114 protons and 184 neutrons. The first members of this group—287114, 288114, and

289

114—were prepared in 1999 and do indeed seem to be stable enough to live for

several seconds before they decay.

Several generalizations can be made about nuclear stability:

• Every element in the periodic table has at least one radioactive isotope.

• Hydrogen is the only element whose most abundant isotope (11H) contains more

protons (1) than neutrons (0).

• The ratio of neutrons to protons gradually increases, giving a curved appearance

to the band of stability.

• All isotopes heavier than bismuth-209 are radioactive, even though they may

decay slowly and be stable enough to occur naturally.

A close-up look at a segment of the band of nuclear stability (Figure 2.9) shows the

interesting trend that radioactive nuclei with higher neutron/proton ratios (top side



130



125

Nuclei with higher

neutron/proton ratios

tend to undergo β

emission.



120



Number of neutrons (N)



115

Beta emission

110

Nonradioactive

105

Positron emission or

electron capture

100

Alpha emission

95



Nuclei with lower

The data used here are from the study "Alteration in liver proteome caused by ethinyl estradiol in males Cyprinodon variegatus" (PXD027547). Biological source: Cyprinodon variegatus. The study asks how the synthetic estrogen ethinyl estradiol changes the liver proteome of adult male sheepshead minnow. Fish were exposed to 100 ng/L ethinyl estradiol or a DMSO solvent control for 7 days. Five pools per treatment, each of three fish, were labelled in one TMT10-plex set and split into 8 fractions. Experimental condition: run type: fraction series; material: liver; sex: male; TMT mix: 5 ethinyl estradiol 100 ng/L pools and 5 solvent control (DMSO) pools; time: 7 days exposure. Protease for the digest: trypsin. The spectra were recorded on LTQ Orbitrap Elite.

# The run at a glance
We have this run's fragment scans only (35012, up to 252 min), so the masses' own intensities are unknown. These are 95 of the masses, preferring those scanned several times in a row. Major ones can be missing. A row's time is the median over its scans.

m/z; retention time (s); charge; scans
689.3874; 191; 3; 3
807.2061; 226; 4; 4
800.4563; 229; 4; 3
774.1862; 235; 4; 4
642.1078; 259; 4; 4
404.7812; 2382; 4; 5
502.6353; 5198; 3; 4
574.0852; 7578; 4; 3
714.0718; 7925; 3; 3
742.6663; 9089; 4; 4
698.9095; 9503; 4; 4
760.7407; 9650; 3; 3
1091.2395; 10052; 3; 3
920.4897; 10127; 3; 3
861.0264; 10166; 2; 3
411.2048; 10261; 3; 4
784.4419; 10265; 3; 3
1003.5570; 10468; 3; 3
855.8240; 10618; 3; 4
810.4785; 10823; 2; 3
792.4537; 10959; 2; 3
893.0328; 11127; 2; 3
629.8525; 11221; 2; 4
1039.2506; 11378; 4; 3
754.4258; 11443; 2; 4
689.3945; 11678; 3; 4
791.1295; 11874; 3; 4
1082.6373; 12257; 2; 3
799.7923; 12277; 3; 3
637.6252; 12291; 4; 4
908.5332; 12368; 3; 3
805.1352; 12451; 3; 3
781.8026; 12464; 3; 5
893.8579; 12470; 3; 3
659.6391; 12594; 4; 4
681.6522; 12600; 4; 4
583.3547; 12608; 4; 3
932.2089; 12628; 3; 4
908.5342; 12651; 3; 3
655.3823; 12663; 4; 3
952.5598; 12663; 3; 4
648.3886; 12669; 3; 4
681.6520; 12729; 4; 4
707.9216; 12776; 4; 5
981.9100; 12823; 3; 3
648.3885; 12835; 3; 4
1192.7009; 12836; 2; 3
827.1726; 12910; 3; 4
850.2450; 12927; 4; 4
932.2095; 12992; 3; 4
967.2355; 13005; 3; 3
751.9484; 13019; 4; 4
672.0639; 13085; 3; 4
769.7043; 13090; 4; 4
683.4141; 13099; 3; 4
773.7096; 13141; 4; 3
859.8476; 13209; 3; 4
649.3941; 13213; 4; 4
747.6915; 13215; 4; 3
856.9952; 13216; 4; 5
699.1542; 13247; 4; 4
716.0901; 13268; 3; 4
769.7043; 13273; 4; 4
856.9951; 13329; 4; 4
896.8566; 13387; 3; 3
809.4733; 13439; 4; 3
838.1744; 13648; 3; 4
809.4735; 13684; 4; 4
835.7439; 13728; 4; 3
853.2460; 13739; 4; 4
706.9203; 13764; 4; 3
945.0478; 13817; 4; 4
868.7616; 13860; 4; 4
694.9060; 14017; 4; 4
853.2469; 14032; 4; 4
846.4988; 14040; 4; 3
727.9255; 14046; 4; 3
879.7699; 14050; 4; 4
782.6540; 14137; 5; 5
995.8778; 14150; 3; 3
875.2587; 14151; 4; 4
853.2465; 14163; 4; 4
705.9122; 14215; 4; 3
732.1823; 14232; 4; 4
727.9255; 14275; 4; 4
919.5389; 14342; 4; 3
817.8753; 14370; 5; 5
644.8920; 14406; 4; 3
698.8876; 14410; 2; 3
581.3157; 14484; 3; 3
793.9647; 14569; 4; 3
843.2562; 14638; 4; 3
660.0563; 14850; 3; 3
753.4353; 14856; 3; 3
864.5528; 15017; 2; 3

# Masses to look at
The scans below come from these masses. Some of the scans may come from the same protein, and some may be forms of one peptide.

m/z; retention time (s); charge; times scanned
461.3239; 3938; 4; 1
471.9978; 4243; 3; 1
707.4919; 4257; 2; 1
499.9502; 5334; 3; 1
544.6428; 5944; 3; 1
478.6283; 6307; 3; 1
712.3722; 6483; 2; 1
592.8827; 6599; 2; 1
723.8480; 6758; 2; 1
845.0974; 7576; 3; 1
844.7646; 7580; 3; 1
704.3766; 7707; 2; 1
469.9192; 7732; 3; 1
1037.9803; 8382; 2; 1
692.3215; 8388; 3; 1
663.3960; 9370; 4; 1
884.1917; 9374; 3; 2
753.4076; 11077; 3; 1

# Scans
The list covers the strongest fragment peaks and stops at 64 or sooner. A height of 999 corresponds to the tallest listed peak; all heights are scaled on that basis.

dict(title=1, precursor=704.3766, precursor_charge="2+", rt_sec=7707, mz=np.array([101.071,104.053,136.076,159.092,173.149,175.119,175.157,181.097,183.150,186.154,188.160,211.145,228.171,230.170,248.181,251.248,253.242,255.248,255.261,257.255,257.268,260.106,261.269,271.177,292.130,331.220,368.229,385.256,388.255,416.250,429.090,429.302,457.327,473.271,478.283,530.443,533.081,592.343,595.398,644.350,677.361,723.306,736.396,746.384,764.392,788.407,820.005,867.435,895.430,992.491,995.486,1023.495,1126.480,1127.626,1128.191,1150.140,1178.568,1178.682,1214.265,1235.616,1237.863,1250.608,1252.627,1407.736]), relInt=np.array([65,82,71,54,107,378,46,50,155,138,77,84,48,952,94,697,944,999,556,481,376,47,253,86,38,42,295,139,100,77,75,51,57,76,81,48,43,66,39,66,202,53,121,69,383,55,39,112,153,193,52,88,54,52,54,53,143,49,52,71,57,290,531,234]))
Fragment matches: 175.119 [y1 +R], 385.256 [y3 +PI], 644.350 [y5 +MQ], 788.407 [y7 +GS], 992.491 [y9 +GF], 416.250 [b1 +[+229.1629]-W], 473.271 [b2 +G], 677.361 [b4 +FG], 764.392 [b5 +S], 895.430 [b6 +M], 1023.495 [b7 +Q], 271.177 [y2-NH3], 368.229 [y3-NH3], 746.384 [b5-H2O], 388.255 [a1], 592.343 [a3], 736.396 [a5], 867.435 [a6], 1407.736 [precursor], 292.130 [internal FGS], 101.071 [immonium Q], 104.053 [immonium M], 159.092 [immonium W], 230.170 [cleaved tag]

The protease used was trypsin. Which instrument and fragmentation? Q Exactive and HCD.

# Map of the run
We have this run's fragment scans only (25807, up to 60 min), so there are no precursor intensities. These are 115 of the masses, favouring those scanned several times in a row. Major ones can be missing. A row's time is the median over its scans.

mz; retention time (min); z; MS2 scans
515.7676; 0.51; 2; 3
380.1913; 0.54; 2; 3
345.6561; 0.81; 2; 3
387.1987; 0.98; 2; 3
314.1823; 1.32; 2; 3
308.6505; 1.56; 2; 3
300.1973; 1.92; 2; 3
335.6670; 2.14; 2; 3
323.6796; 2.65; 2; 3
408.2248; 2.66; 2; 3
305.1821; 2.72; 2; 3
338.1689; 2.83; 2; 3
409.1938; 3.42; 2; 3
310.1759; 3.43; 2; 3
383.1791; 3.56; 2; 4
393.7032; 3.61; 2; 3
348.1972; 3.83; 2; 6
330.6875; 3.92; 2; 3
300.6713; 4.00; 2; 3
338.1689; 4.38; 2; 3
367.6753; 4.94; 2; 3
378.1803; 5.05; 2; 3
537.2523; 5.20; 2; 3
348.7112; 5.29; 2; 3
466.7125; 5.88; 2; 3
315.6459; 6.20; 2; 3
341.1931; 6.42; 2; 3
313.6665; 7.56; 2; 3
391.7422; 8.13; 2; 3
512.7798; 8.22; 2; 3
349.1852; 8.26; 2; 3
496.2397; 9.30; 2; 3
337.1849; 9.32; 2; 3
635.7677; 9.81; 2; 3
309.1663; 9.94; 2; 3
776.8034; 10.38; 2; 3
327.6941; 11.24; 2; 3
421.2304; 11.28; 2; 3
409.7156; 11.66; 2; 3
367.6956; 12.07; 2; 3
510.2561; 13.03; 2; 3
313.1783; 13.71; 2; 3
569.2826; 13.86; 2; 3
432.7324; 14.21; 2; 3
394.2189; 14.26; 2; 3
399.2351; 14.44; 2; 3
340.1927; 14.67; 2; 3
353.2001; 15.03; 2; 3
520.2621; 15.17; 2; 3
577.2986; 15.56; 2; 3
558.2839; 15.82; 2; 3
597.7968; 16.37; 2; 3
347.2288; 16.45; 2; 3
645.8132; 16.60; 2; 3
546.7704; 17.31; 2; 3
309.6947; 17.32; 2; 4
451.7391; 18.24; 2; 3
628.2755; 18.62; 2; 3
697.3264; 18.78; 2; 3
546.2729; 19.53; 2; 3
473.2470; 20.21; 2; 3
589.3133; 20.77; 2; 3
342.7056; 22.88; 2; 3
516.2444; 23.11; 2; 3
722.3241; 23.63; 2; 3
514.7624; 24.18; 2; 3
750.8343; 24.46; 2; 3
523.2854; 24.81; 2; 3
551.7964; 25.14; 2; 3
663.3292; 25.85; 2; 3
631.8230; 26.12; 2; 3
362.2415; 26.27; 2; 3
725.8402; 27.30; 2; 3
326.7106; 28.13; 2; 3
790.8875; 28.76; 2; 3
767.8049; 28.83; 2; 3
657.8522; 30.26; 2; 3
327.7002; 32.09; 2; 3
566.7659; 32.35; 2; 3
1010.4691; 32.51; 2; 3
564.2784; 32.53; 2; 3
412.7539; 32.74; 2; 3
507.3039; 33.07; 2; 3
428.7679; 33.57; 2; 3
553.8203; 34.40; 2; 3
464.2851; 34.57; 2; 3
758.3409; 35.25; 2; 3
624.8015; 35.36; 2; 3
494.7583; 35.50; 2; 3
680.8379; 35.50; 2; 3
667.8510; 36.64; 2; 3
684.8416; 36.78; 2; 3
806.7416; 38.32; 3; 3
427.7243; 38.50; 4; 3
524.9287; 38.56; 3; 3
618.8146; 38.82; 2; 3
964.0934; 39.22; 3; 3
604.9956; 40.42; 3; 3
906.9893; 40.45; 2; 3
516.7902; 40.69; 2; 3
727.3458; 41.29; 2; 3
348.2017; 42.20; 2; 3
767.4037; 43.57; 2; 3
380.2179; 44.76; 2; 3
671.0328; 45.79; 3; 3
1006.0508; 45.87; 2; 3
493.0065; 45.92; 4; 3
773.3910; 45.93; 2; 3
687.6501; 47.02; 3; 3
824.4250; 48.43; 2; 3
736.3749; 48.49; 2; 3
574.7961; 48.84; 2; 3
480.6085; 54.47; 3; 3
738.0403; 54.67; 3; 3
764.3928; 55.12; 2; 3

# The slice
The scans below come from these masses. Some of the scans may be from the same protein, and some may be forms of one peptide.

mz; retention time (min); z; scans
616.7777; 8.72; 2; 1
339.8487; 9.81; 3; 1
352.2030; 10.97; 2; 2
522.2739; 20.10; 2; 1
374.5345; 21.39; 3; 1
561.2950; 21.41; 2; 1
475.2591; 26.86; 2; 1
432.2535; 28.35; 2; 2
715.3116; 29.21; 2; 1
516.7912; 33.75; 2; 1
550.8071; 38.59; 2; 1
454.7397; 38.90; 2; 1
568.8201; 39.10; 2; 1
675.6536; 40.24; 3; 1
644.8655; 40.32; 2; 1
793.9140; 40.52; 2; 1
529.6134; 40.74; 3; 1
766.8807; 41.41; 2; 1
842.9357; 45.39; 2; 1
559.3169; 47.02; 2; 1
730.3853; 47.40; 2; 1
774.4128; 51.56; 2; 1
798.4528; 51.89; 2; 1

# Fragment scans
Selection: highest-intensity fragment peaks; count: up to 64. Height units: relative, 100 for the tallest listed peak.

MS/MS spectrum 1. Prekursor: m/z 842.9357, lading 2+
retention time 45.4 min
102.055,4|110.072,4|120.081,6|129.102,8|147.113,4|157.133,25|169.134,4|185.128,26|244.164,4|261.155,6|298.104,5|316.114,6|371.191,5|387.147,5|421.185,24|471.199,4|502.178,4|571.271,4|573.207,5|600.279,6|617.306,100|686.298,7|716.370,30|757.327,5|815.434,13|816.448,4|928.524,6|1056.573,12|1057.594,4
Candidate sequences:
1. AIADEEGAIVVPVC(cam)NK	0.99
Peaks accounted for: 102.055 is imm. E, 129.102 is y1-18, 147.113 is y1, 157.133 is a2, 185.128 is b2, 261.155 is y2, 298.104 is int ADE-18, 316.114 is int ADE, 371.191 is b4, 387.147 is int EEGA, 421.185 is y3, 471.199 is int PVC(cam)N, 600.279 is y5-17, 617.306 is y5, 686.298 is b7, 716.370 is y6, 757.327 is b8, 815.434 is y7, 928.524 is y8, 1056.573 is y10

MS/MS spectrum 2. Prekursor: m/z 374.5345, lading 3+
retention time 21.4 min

neutron/proton ratios

tend to undergo

positron emission,

electron capture,

or α emission.



90



Figure 2.9



85



80



65



70



75



Number of protons (Z)



80



A close-up look at the band of nuclear

stability. This look at the region from

Z = 66 (dysprosium) through Z = 79

(gold) shows the types of radioactive

processes that various radioisotopes

undergo.



53



54



Chapter 2 ATOMS, MOLECULES, AND IONS



of the band) tend to emit b particles while nuclei with lower neutron/proton ratios

(bottom side of the band) tend to undergo nuclear decay by positron emission, electron capture, or ␣ emission.

The trend shown in Figure 2.9 makes sense if you think about it: The nuclei on the

top side of the band are neutron-rich and therefore undergo a process—b emission—

that decreases the neutron/proton ratio by converting a neutron into a proton. The

nuclei on the bottom side of the band, by contrast, are neutron-poor and therefore

undergo processes that increase the neutron/proton ratio. Take a minute to convince

yourself that ␣ emission does, in fact, increase the neutron/proton ratio for heavy

nuclei in which n>p.

This process decreases

the neutron>proton ratio: